Christophe Lemaire collaborates with Bean Pole for Autumn/Winter 12, creating Novö, a collection inspired by the designer's love of European New Wave.
The follow-up to a collaboration by Kim Jones for the Korean brand, it sees playful prints of electronic symbols, windowcheck with disruptions – “we like the idea of little accidents”, hidden plackets, industrial labcoat pockets, jewel-like plexiglass badges and brilliant tailoring. It sets the mood for an authentic line of streetwear, fixated with culture – from the clothes to the compilation CD that Lemaire has curated – featuring DAF, Chris and Cosey – and the lookbook shot in Paris by Christophe and his team; all angles and a sparse environment puncuated by shapes.
Snaring Liberty and b Store in its first season, Novö isn't purely Londoncentric, with Coggles, Flannels and oki-ni.com set to stock the line too. A new wave in more ways than one. Dazed Digital caught up with the designer in London to talk about the allure of the cold, and industrial.
Dazed Digital: Can you tell us about the mood of the collection?
Christophe Lemaire: I love fashion style to be rooted in culture, music in particular; I’m very sensitive to music, I used to be a DJ. Bean Pole proposed me to continue a collaboration, which they started with Kim Jones and immediately I had this mood in mind. I thought it’d be interesting to create this new streetwear, very clean and graphic in industrial grey, chemical yellow, black and white, white and black. We called it Novö – I’m not sure if you had this name in England – but it was describing these very specific cold, electronic, industrial vibes in the early 80s.
DD: Was it something you were into as a youth?
Christophe Lemaire: Yeah. Very much. I’m still a teenager, somewhere. [Laughs]. And with the compilation we mixed early 80s with 90s and even five years ago, so it’s something that has influenced very contemporary music.
DD: Has Novö allowed you to explore a different facet of your design?
Christophe Lemaire: It’s a little bit like going back to what I used to do for men before – my mainline evolved to something a bit more mature, timeless. I’m very happy with this project because it addresses a younger consumer. Now I tend to erase too obvious references to music with my own line but for this specific collection with Bean Pole I thought it was interesting to bring something edgy, creative – and very referenced – to casual streetwear.
DD: Streetwear is a massive language but there's a lot around at the moment that tends to be just a surface, not linked to anything deeper. Which misses its point.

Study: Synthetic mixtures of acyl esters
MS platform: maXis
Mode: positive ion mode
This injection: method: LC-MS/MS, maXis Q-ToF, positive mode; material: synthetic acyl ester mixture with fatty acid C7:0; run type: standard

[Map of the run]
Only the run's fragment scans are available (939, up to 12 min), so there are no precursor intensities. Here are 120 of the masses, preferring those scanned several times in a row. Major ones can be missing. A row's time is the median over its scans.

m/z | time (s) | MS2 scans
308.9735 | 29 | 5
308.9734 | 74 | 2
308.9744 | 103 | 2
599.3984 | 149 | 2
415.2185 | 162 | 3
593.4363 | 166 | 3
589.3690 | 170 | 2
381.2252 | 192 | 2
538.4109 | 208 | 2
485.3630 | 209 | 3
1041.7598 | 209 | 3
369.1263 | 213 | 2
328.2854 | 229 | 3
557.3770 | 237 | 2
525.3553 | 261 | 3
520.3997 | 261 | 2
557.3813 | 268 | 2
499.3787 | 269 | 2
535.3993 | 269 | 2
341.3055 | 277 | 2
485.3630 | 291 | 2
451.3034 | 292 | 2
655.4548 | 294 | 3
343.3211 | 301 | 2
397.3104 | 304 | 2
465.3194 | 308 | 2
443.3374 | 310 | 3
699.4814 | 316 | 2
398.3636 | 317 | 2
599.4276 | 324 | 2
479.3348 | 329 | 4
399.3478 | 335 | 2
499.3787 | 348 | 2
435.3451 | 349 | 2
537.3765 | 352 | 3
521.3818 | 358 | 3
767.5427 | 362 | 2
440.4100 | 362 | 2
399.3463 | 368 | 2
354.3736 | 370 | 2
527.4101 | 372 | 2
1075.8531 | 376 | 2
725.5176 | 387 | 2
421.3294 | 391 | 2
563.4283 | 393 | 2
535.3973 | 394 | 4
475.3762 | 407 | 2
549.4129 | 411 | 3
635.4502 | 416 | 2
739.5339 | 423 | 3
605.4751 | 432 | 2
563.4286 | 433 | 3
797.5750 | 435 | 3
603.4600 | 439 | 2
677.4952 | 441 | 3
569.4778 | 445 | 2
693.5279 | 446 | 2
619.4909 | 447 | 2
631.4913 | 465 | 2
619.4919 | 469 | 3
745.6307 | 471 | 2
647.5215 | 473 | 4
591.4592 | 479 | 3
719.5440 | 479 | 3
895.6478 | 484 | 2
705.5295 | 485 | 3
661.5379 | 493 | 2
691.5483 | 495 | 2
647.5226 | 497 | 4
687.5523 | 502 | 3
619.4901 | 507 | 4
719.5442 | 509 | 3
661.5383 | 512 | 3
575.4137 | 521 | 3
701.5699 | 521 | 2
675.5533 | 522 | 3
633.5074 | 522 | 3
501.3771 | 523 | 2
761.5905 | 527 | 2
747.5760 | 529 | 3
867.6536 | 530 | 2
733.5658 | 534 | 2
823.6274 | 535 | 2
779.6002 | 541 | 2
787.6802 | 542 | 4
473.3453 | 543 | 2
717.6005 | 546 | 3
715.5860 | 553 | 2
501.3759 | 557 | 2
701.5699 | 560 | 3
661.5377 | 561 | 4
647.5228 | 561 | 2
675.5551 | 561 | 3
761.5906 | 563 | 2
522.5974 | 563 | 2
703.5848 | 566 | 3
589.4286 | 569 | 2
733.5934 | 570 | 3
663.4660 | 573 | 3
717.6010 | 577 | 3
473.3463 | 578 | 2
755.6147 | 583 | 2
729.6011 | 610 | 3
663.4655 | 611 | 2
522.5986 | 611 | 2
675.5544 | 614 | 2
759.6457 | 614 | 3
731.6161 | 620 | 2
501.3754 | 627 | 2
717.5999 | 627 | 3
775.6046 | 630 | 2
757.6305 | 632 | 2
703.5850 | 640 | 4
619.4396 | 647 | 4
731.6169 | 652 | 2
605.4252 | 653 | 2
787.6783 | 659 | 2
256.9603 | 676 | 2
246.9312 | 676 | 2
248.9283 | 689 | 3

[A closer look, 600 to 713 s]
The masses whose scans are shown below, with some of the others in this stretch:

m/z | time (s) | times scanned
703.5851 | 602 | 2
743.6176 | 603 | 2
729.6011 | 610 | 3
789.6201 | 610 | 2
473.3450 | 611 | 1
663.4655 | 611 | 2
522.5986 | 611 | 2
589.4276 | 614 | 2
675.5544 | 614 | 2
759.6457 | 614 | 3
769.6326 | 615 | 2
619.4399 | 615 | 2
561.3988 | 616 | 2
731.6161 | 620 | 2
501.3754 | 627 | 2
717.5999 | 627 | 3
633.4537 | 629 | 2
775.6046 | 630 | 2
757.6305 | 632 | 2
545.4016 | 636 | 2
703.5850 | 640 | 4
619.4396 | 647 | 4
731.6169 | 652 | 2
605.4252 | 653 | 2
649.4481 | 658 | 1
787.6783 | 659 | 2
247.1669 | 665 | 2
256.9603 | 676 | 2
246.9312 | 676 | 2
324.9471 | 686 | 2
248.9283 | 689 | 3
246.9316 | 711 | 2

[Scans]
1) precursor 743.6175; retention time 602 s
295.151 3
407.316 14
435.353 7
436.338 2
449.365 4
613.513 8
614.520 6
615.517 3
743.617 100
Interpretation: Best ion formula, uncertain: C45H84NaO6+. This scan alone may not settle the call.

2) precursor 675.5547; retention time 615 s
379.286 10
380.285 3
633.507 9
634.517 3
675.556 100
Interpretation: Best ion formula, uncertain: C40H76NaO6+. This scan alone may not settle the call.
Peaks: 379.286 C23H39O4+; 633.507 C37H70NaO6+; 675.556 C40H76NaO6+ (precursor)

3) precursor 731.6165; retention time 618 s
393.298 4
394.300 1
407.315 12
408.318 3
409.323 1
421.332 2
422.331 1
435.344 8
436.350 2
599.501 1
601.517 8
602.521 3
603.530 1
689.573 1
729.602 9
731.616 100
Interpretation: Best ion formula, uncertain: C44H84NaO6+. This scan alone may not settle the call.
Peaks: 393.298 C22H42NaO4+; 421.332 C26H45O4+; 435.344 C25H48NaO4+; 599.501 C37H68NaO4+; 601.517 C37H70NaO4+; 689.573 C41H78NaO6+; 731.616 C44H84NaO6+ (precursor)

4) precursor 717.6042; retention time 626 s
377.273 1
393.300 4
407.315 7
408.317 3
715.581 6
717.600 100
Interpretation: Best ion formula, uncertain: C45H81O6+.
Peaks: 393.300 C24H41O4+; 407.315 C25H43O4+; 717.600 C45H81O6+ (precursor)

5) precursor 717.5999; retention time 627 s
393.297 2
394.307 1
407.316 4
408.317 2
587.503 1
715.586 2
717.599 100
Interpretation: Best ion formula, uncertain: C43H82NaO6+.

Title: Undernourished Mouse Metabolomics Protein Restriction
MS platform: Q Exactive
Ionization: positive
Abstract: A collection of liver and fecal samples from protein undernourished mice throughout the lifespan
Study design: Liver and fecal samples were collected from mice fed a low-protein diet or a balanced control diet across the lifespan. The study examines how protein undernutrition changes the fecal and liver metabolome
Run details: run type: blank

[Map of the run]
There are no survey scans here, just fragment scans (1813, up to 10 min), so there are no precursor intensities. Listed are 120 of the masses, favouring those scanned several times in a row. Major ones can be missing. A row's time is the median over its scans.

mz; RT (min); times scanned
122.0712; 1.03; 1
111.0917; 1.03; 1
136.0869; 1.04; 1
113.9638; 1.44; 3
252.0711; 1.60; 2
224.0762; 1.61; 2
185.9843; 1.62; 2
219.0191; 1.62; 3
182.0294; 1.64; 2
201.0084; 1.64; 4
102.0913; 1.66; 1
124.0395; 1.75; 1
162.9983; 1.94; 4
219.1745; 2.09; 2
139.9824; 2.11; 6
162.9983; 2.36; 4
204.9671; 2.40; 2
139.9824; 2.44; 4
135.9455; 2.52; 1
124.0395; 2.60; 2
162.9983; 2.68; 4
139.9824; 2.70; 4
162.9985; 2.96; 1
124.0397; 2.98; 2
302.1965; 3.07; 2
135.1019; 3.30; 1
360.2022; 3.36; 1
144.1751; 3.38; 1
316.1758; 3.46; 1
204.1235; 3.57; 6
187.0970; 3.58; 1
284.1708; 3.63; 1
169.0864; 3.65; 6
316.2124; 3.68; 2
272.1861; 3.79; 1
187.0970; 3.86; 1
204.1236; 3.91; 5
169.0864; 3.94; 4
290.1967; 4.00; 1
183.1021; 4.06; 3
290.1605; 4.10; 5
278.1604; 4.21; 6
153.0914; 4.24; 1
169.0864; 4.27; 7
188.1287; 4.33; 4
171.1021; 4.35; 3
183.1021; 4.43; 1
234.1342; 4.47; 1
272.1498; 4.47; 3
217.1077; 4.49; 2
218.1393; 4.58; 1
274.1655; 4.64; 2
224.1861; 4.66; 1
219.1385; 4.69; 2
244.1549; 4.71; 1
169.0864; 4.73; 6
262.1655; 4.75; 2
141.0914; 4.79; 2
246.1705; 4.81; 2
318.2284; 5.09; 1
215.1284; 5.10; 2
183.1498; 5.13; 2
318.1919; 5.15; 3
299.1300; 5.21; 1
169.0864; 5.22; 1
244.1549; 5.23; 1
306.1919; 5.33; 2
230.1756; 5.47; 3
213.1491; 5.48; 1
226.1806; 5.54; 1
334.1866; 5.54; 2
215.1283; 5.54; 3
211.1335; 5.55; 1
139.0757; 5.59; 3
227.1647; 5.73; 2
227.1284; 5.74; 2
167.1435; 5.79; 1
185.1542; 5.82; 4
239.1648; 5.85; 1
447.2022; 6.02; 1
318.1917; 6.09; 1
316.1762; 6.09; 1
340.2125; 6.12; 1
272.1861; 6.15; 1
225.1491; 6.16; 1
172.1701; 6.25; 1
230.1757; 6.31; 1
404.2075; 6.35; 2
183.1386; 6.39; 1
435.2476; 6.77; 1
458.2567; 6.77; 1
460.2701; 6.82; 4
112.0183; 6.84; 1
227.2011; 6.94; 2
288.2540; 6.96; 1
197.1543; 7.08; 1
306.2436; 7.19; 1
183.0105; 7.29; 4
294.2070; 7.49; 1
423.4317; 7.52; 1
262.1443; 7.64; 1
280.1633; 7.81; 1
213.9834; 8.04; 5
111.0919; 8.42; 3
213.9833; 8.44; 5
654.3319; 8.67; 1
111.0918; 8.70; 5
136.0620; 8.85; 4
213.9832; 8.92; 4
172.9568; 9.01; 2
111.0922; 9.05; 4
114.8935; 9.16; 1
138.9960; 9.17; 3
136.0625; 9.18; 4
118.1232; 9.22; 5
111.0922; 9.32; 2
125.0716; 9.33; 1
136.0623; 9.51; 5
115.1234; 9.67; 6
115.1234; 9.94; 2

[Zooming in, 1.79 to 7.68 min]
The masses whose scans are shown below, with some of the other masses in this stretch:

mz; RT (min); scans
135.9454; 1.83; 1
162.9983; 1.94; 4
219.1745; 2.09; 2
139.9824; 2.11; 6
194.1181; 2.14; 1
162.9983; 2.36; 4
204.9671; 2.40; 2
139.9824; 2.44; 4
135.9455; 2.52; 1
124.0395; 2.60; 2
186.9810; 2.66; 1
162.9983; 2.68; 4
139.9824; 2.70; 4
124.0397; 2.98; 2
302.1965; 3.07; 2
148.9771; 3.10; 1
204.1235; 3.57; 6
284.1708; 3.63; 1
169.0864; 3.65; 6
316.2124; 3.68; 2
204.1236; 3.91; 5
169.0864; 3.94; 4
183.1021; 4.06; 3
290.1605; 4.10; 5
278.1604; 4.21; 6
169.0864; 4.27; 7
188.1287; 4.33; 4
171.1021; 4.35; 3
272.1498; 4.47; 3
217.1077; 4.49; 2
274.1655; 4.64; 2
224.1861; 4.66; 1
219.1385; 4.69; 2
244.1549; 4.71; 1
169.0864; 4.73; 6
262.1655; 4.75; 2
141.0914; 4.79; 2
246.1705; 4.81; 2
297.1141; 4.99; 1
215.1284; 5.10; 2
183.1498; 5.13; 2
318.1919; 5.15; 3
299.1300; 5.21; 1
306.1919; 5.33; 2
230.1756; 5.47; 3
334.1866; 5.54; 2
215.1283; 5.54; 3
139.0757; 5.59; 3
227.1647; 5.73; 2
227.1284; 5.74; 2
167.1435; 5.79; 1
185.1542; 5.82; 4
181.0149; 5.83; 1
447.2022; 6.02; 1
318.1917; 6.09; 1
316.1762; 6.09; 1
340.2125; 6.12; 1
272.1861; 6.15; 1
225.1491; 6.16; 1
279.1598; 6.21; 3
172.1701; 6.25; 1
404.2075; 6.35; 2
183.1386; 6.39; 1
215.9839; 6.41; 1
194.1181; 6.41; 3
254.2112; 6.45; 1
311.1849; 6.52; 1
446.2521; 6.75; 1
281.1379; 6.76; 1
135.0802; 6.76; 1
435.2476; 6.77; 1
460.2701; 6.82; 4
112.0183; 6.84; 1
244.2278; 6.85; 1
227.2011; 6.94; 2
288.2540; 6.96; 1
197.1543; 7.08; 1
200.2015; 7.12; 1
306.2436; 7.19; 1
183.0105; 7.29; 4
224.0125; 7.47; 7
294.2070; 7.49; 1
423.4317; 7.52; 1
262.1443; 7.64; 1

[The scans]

Christophe Lemaire: And the problem a lot of the time with casualwear is that a lot of things look like each other. It’s good to bring something a bit different. But still I hope making sense for everyday life.
DD: You said you used to DJ...
Christophe Lemaire: I just love music and I was always very curious and sensitive towards it. I started fashion when I was DJing, when I was young – then I had to choose between night or day! [Laughs]. I tried to combine both but it didn’t work. Somehow, especially for menswear, I always found more style in the music scene than the fashion scene. But you British now about that. I found it more inspiring to go to a gig than a fashion show. It has a much more instinctive approach to style and musicians dress more ‘free’. And therefore more authentic. In my design work I always integrate references to music and I was much involved with fashion show production and music, of course. I still play music from time to time, make compilations or radio programmes.
DD: You began at Yves Saint Laurent. How was that?
Christophe Lemaire: I was on an internship. I grew up a bit with Saint Laurent because my grandmother was always dressed in Saint Laurent, my mother too, so for me it was on my mind. My uncle was a French Vogue director and I grew up in this kind of environment. From a very young age I was fascinated and it was a big chance for me to be an intern there.
DD: Like music has a story, with Saint Laurent there is one too. And that’s why it’s special, one of the ultimate fashion houses.
Christophe Lemaire: I think so. The beauty with Saint Laurent is that it’s not only about clothes but understanding the woman and the life she has. [Monsieur Yves Saint Laurent] has been a genius in bringing about something real. It’s very much about culture too, a passion for art and travelling. I was very young and lucky enough to work and see him in the studio, three days before the show. This was in 1985, a very interesting experience.
DD: Now you get to play at Hermès...
Christophe Lemaire: Yes, that is a great experience too! It’s a beautiful house. You know, when I work for a brand I naturally bring my taste and style but I very much put myself at their service, because I like to make things that make sense. I don’t like fashion when it’s just about circus and extravaganza and noise and no meaning. We all need to do things that make sense.